Promising is a commissive speech act whose illocutionary force is that the speaker promises to do a future action to the benefit of a hearer by expressing its proposition (e.g., a promise) to the hearer (Searle, 1969). By promising, the speaker commits to doing this future action. Specifically, Searle (1969: 57-61) states nine conditions in total must be met in order for a promise to be successfully executed, which are paraphrased below:
1. The speaker and hearer must understand the language and the commitment meant by the speech act (i.e., it is not committed in a joking manner).
2. The speaker expresses the proposition.
3. The utterance of a promising speech act predicates a future action to be done by the speaker and no one else.
4. Under the preparatory condition, the hearer wants the promised future action done for them, and the hearer is aware of this desire.
5. Also under the preparatory condition, it is not obvious that the future action would have been done by the speaker prior to the act of promising.
6. The speaker intends to the future action under the sincerity condition, and he or she believes that the said action is possible for them to commit.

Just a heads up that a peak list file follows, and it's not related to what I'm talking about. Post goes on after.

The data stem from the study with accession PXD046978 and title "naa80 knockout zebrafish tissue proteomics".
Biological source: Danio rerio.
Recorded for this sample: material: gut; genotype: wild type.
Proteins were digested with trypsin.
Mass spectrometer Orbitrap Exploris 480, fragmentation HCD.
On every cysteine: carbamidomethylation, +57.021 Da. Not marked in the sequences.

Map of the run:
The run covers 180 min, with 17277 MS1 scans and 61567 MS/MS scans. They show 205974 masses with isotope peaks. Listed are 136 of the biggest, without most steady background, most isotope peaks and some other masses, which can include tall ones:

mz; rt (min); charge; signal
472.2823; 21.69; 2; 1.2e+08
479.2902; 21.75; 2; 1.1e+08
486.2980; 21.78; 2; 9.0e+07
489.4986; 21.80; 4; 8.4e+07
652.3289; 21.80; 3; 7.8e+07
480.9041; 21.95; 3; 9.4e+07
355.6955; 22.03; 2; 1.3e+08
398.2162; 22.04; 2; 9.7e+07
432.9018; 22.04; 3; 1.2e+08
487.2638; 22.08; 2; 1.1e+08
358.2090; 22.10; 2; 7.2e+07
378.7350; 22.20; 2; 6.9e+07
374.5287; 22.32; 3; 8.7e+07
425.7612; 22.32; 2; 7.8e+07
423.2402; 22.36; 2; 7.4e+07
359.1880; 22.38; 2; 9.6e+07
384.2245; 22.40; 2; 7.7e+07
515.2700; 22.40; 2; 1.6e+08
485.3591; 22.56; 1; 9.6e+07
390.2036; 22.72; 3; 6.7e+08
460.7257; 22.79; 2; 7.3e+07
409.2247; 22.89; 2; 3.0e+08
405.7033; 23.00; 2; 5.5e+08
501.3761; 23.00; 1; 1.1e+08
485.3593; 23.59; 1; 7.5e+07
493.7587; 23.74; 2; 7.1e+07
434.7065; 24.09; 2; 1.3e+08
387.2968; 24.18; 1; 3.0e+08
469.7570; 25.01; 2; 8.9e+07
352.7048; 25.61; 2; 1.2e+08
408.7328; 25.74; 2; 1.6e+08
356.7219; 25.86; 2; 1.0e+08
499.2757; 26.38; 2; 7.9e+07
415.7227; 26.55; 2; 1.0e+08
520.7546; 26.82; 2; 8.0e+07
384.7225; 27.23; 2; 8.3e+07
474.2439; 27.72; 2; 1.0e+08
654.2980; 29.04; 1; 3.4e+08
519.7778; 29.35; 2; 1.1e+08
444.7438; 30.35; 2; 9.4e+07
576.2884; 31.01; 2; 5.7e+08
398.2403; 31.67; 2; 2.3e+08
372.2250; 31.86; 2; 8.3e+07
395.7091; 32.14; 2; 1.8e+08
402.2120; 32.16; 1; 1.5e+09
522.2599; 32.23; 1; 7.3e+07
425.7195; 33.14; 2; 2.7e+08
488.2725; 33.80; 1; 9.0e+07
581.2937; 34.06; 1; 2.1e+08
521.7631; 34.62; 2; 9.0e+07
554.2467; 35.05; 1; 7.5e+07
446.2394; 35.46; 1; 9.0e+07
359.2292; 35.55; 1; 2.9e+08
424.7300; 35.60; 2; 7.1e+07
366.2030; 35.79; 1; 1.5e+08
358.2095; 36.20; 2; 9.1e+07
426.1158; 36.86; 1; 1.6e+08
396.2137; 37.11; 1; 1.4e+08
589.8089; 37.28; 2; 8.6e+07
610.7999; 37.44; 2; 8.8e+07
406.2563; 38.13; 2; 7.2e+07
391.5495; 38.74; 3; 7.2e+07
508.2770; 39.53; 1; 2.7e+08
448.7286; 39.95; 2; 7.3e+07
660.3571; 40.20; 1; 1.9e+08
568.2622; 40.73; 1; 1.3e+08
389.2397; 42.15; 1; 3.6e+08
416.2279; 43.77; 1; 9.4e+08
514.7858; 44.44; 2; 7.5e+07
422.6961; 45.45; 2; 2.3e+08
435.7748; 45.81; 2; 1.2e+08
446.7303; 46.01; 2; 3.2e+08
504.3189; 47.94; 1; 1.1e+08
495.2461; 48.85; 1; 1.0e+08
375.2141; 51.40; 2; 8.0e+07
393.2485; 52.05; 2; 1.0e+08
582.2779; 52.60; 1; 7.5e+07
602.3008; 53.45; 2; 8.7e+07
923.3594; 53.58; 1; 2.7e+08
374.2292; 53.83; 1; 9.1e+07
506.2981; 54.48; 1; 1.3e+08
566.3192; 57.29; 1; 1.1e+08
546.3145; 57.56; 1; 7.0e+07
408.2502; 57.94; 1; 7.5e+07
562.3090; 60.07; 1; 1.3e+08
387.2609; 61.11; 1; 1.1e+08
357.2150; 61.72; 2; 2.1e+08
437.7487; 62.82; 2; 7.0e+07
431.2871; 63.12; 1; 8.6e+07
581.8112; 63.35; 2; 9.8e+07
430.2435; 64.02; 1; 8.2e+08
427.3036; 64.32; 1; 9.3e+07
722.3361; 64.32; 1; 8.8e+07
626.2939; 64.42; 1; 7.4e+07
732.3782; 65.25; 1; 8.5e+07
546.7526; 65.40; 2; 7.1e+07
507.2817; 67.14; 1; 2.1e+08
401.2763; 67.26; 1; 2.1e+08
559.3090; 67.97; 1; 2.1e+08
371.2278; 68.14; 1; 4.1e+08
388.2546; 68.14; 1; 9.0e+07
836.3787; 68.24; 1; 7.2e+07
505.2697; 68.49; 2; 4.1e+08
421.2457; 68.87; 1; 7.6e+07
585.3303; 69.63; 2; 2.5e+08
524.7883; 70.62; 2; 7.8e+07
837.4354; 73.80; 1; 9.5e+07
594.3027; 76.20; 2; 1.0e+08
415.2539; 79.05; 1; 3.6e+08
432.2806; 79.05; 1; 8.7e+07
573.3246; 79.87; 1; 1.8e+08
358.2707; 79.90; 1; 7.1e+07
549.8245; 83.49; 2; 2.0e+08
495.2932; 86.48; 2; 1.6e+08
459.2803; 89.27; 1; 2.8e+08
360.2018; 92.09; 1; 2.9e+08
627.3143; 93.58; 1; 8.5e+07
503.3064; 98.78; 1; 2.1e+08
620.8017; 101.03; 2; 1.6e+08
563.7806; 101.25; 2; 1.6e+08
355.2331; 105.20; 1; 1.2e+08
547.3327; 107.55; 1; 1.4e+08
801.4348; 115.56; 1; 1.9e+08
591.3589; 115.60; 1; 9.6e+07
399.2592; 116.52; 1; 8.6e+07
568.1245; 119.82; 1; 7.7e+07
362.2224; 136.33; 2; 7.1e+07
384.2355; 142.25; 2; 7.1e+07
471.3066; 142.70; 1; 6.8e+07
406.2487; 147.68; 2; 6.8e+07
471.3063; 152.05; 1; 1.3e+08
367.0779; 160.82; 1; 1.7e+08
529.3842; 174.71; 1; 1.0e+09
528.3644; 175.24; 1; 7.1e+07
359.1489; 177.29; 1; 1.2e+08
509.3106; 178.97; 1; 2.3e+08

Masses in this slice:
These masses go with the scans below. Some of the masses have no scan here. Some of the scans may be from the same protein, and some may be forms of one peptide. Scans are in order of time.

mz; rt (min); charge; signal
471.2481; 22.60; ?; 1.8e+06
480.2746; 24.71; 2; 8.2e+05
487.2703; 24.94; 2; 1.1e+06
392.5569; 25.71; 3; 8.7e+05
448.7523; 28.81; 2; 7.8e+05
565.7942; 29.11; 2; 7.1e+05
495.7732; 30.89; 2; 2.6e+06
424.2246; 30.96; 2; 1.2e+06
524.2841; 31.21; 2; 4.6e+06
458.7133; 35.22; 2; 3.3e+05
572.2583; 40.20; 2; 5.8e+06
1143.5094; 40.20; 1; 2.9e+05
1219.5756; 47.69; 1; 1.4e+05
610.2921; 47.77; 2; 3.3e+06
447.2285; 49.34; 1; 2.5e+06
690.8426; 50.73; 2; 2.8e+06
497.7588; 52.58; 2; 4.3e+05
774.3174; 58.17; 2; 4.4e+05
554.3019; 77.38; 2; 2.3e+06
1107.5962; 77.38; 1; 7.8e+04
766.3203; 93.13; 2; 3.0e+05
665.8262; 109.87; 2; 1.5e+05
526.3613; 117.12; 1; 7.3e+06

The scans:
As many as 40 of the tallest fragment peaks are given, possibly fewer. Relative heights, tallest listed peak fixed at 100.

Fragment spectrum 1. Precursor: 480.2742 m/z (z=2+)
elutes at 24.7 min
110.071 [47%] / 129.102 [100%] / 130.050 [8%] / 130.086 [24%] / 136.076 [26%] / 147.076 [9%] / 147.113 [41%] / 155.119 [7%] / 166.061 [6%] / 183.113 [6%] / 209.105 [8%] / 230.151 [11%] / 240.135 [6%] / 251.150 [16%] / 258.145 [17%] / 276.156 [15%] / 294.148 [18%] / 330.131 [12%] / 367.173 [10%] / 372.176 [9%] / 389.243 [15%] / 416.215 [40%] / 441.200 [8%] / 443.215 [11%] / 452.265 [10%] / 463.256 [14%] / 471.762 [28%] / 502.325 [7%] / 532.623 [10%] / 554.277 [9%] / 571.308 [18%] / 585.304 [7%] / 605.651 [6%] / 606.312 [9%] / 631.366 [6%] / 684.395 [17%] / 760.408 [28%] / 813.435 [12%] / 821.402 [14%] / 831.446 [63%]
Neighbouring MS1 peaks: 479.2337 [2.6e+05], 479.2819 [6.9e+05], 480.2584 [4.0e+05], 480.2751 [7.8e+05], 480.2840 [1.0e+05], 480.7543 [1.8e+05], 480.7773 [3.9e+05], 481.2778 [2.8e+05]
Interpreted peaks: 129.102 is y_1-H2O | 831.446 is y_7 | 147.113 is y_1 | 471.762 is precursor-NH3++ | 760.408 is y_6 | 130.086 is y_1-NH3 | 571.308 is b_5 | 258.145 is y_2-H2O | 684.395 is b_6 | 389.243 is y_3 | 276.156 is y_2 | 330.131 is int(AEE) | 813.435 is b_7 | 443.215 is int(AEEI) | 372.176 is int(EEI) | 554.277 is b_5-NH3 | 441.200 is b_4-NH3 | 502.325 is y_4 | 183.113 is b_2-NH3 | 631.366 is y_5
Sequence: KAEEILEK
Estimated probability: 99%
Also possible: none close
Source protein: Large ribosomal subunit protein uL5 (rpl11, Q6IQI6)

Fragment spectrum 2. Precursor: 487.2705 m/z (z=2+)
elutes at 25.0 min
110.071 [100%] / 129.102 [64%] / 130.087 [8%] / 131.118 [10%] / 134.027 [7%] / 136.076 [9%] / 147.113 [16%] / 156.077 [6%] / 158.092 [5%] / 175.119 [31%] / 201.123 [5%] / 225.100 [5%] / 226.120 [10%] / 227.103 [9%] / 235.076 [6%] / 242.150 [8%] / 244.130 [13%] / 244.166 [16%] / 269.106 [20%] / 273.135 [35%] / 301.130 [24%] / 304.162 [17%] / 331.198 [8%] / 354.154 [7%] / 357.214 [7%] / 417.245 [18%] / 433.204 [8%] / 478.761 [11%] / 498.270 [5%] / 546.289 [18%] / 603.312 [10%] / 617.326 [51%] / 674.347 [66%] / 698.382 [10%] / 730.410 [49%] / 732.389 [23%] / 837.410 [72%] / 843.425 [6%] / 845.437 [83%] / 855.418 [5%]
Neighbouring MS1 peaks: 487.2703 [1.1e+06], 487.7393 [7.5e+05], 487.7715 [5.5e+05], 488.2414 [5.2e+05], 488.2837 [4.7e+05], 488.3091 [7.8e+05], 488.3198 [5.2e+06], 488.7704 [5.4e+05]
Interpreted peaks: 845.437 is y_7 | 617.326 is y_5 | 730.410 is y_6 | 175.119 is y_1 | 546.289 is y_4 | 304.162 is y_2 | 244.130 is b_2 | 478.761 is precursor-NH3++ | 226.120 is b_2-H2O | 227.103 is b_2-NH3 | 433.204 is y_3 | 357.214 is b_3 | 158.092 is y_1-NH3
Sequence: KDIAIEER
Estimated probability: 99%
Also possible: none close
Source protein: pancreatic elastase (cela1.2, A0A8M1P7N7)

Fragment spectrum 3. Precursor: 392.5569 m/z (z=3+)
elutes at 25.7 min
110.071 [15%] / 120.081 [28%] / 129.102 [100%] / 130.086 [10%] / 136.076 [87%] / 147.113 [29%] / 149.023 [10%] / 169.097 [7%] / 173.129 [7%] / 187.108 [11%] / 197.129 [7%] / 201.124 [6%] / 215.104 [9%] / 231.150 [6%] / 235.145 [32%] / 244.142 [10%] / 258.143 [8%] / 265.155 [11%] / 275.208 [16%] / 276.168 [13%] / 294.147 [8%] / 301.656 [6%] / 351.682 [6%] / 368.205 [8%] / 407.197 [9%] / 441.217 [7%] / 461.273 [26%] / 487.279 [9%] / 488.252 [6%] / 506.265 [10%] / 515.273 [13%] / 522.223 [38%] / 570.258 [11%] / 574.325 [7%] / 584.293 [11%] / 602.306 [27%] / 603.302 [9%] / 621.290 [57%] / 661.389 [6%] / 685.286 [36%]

7. The speakers understands that the utterance of a promise will place him or her under obligation to commit the future, promised action under the essential condition.
8. The utterance of a promise is a semantic sign that transmits and expresses the intended promise, which is understood by the hearer as such.
9. The promise is correctly and sincerely uttered if and only if all other conditions are held.
With respect to its structure, previous researchers have proposed that promises have four primary types: direct, evasive, satirical, and conditional promises (Lyons, 1997; Kamel Al-Omari & Abu-Melhim, 2013; Nasser Saeidi, Yazdani Moghaddam, & Gharagozlou, 2014).
Additionally, Searle distinquishes between two IFIDs for promising: direct and indirect. The direct delivery of a promise contains the formula I promise that.., whereas evasive, satirical, and conditional promises represent indirect deliveries of a promise. Indirect strategies are also characterized by grammatical mood such as the imperative or conditional. Typically, direct promising predominates indirect strategies.
ExamplesIndirect promises using future tense:
"I'll come to the ceremony."
Direct promise using performative verb:
"I promise to help you with your homework." (Wang & Chen, 2014)